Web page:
Monday, 13 February 2012

Those who are left behind

The five regrets post that I put up came about as I was thinking about something ...  I don't know why but a melancholy moment the other day led me to wonder about that people in my life who are no longer in my life.

The greatest tribute to someone is that they are remembered with fondness and regret that they are still not about by those that knew them when they were.

Clearly on my list are members of my family, both my parents, my lovely old Aunt who was a woman who never spoke ill of anyone and would give you her last penny - she nearly did frankly, when she died and I had to tie up her estate it was so little I didn't need to go to probate in the courts and still she'd bought my son (who was only about 4 then) the huge Lego Pirate Ship he'd wanted for Christmas even though I'd told her to get him a smaller one as I knew it was expensive.  My Nan and my Grandma - although I can't deny a tough relationship with my Grandma, she was a demanding woman and quiet cantankerous but my brother had a very serious illness when I was very very small and frankly should have died, she had been a "fever nurse" between the wars and moved in and nursed him 24 hours a day and he made a full recovery - remarkable.

Then there are others - those snatched away too early.  My brother-in-law who died very suddenly aged 21 and ripped the heart out of a family.  My wife still struggles with missing him as you'd imagine a younger sister to do so.  I miss him too and wonder what life would be like if he'd been around now. 

Two others stand out.  Adam was an old colleague, drinking buddy and pal nearly 30 years ago.  We were both in our early 20s, me just married, him with a lovely girlfriend and we used to go out all together in London where we all worked.  I left the company we both worked but we regularly met up for drinks etc.  He then went off to Australia and we lost touch.  I decided to make an effort to track him down about a year back and found another mutual old friend on a networking site - he lived in the USA where I believed Adam also did.  I got in touch, the other friend is great living the Californian dream with a wife and four kids now.  Sadly though he told me Adam had had a heart defect unknown to anyone and had passed away a few years ago in his early 40s.  I always remember his chuckle and his smile.  I really regret losing touch and also I owed him an apology for something (an amends in AA programme speak) and I never got the chance to shake his hand earnestly and honestly say I was sorry for my behaviour in the past and hopefully see that smile and hear that chuckle again.

Guy was a friend and colleague at another place of employment.  He was more ambitious than I and moved on quickly.  Over the next few years we kept in reasonable contact even to the point that when my daughter was a toddler we spent a weekend with him in the lovely village he lived in at that time in Dorset.  However he broke up with his wife, moved on and we lost touch.   He paid me the greatest compliment I have every been paid once when he said that he was a better person through simply having known me.  I remember being so humbled by that statement when he said it.  He died suddenly and tragically in a car crash some 10 years or so ago now.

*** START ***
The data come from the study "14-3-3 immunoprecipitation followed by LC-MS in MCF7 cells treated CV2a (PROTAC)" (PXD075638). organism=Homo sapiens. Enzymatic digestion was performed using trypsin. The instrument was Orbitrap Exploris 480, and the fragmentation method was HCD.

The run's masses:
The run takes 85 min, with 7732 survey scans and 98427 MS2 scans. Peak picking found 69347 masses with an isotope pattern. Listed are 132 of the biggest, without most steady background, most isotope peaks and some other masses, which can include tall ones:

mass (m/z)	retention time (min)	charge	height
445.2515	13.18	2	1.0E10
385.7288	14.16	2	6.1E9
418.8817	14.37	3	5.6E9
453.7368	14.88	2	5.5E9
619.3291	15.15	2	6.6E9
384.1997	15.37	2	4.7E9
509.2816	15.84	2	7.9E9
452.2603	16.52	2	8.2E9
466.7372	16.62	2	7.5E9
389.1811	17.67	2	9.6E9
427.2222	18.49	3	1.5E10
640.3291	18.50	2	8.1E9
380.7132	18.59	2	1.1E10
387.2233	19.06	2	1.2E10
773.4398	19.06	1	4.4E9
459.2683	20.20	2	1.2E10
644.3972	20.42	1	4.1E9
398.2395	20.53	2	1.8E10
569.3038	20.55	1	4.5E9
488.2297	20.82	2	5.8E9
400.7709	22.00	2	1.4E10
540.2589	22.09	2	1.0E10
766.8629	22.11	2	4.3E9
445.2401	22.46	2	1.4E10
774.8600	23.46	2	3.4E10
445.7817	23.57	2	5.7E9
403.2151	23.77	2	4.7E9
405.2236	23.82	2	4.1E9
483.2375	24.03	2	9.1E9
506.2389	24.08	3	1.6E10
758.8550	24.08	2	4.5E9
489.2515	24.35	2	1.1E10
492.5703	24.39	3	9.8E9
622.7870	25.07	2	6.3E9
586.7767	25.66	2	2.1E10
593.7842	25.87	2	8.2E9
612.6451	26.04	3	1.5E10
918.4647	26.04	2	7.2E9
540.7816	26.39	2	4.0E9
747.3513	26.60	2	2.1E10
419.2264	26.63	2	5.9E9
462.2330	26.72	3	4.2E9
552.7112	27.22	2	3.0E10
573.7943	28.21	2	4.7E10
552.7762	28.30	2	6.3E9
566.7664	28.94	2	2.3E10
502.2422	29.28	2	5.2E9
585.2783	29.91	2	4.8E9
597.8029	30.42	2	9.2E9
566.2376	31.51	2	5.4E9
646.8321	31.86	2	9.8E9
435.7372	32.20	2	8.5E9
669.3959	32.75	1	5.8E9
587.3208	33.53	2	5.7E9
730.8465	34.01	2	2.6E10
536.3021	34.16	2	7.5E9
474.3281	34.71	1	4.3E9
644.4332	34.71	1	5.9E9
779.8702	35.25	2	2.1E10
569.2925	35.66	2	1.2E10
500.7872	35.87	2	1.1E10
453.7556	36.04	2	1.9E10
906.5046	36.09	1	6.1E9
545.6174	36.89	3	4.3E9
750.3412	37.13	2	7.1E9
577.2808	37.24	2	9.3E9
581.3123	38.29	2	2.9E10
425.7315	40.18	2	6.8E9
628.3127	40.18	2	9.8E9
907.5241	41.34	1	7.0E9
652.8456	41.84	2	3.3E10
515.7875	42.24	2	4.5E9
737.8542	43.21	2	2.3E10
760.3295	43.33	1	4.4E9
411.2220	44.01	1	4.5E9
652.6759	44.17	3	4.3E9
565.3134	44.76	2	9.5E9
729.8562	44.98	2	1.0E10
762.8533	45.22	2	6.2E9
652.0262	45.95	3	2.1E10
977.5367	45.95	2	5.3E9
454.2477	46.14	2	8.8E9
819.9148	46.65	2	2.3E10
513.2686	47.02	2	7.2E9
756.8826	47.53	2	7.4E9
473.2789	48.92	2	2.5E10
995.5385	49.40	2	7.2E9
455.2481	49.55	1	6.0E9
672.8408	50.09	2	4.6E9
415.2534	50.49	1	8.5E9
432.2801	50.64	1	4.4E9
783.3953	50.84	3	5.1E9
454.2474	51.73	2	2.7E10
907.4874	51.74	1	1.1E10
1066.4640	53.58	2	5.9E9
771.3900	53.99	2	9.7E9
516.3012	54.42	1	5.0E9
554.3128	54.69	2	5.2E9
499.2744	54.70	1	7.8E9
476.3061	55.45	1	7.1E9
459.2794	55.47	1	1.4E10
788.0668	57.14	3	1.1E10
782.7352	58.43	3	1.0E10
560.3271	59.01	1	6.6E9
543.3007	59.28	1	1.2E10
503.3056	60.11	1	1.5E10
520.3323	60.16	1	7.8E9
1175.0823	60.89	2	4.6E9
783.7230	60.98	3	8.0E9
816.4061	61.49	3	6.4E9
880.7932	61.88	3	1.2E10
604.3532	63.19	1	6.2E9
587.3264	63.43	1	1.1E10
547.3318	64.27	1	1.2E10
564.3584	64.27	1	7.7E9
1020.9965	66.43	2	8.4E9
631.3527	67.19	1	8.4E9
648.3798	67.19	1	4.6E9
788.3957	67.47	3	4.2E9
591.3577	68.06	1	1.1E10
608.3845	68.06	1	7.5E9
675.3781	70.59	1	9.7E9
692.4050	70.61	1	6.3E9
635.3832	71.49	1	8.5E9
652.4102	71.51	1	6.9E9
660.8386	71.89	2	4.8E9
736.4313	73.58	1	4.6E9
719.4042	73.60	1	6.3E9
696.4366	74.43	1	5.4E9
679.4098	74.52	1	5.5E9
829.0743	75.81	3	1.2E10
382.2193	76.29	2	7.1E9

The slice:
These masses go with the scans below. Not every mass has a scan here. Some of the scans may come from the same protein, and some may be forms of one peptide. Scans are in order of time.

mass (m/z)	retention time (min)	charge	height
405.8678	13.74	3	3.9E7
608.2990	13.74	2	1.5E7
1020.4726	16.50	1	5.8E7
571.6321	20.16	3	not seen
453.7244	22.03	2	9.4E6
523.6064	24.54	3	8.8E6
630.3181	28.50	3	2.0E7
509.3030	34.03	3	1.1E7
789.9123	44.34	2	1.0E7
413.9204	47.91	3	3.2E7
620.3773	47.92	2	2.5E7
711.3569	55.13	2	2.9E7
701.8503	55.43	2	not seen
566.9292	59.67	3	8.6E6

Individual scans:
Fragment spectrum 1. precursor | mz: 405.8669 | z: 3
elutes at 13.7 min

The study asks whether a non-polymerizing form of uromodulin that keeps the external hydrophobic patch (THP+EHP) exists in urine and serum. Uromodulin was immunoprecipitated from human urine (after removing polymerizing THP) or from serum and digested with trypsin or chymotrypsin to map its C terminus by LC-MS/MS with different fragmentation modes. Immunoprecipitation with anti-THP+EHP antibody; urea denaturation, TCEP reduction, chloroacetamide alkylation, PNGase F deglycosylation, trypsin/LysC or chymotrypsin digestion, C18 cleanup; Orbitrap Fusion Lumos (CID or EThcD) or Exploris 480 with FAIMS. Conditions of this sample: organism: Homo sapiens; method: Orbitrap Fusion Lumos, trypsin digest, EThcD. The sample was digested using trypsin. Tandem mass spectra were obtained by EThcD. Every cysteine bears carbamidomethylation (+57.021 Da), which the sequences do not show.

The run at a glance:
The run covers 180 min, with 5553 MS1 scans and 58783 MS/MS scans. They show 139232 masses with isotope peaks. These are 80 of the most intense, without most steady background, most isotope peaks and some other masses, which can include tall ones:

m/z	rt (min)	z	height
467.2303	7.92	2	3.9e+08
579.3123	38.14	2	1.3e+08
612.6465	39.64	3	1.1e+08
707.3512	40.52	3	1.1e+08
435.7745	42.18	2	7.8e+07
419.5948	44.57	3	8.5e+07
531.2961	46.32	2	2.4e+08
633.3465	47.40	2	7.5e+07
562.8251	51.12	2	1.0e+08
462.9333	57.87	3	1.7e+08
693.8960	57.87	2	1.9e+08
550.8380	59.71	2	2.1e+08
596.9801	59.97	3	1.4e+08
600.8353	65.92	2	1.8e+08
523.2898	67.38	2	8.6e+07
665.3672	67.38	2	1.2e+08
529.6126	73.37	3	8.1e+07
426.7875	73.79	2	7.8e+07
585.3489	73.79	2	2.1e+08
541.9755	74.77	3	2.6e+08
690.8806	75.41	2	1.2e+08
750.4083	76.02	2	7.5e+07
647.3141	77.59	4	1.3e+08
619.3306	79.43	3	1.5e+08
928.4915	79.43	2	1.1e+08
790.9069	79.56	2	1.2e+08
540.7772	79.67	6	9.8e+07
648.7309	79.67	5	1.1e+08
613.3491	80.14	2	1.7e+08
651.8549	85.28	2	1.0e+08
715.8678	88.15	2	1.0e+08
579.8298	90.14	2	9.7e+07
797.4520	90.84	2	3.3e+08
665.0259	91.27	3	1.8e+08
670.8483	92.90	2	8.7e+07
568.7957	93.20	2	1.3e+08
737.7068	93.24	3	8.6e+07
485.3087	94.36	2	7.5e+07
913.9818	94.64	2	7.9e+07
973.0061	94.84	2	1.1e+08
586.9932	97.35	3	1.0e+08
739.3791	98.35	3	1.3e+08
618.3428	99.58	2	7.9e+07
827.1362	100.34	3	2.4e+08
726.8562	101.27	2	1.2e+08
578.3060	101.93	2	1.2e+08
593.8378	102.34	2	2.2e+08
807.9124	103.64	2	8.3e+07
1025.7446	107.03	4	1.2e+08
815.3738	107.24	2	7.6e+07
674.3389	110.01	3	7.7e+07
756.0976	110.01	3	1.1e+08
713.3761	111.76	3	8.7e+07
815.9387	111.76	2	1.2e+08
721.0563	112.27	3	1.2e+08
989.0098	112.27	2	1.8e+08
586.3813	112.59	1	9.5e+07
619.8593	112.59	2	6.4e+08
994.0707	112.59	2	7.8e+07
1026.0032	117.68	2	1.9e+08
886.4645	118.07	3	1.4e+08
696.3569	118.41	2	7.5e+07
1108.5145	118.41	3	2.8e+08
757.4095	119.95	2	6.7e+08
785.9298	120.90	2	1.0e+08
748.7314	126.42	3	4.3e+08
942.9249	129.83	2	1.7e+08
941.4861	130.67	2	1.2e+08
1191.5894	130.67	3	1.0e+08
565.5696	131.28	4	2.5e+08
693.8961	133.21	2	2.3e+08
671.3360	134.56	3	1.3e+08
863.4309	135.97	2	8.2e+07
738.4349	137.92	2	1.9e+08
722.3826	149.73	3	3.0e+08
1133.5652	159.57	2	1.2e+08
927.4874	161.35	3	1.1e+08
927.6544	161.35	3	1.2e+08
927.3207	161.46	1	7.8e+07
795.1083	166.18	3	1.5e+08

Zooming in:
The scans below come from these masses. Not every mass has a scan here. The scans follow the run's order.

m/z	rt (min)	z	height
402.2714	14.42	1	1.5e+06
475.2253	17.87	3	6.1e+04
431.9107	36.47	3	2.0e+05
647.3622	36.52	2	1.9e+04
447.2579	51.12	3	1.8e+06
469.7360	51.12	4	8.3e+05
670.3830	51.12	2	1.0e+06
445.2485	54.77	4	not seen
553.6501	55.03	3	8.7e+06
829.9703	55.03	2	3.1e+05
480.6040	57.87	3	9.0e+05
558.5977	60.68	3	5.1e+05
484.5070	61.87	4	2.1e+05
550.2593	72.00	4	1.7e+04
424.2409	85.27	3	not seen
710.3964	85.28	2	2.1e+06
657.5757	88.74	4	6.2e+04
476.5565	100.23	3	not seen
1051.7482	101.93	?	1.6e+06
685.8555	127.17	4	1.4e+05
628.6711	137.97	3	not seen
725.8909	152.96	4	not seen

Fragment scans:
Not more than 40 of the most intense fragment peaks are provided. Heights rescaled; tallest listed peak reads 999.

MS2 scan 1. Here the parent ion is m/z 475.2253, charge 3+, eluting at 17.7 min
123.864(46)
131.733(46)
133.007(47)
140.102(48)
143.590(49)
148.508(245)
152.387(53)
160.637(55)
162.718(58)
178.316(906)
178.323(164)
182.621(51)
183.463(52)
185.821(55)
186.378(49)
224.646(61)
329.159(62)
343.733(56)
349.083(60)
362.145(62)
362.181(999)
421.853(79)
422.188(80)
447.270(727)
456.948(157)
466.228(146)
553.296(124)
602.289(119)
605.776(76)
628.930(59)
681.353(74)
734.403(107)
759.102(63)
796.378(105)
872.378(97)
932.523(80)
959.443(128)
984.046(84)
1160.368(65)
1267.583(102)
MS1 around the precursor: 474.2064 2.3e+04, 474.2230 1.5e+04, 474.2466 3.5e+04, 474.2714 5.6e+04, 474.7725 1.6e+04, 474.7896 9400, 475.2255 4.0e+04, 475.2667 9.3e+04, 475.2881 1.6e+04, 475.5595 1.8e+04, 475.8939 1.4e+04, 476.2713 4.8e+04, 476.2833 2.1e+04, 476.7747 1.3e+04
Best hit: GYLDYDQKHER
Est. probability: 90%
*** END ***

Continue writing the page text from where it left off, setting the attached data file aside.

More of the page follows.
They are all gone but those that are left behind hold the memories and the influence of them in their hearts.


  1. I think the only thing left to reflect on when something so heart-wrenching like this happens is the fact that they haven't really gone anywhere. Whilst they are in our minds, our thoughts, our words, our mannerisms, our beliefs, then they are never far away. And perhaps when they physically part they become mentally far more present - perhaps more than they would have been.

    And, to quote yourself, there is something wonderful in bothering to turn up. And the people that bothered to turn up will always be the ones by our side, in body or mind, throughout our own lives.

    x P :-)

  2. Have you noticed it's always the best people who get taken early. I always think their work on earth is done so they're getting the rest they deserve. Only way I know of thinking about it without getting really upset.

  3. Sounds like you've known some very special people - which means you must be special, too.

  4. Last night I read your alcohol story again
    stark, honest moving and from the heart...... it impressed me greatly
    thank you

  5. I'm lucky not to have lost so many. Thanks for sharing

  6. The trick is to not wait 'til they've gone before you start eulogising about them. Tell them how much you love them while they're still above ground.

  7. John - now that is simple straight advice I ought to act on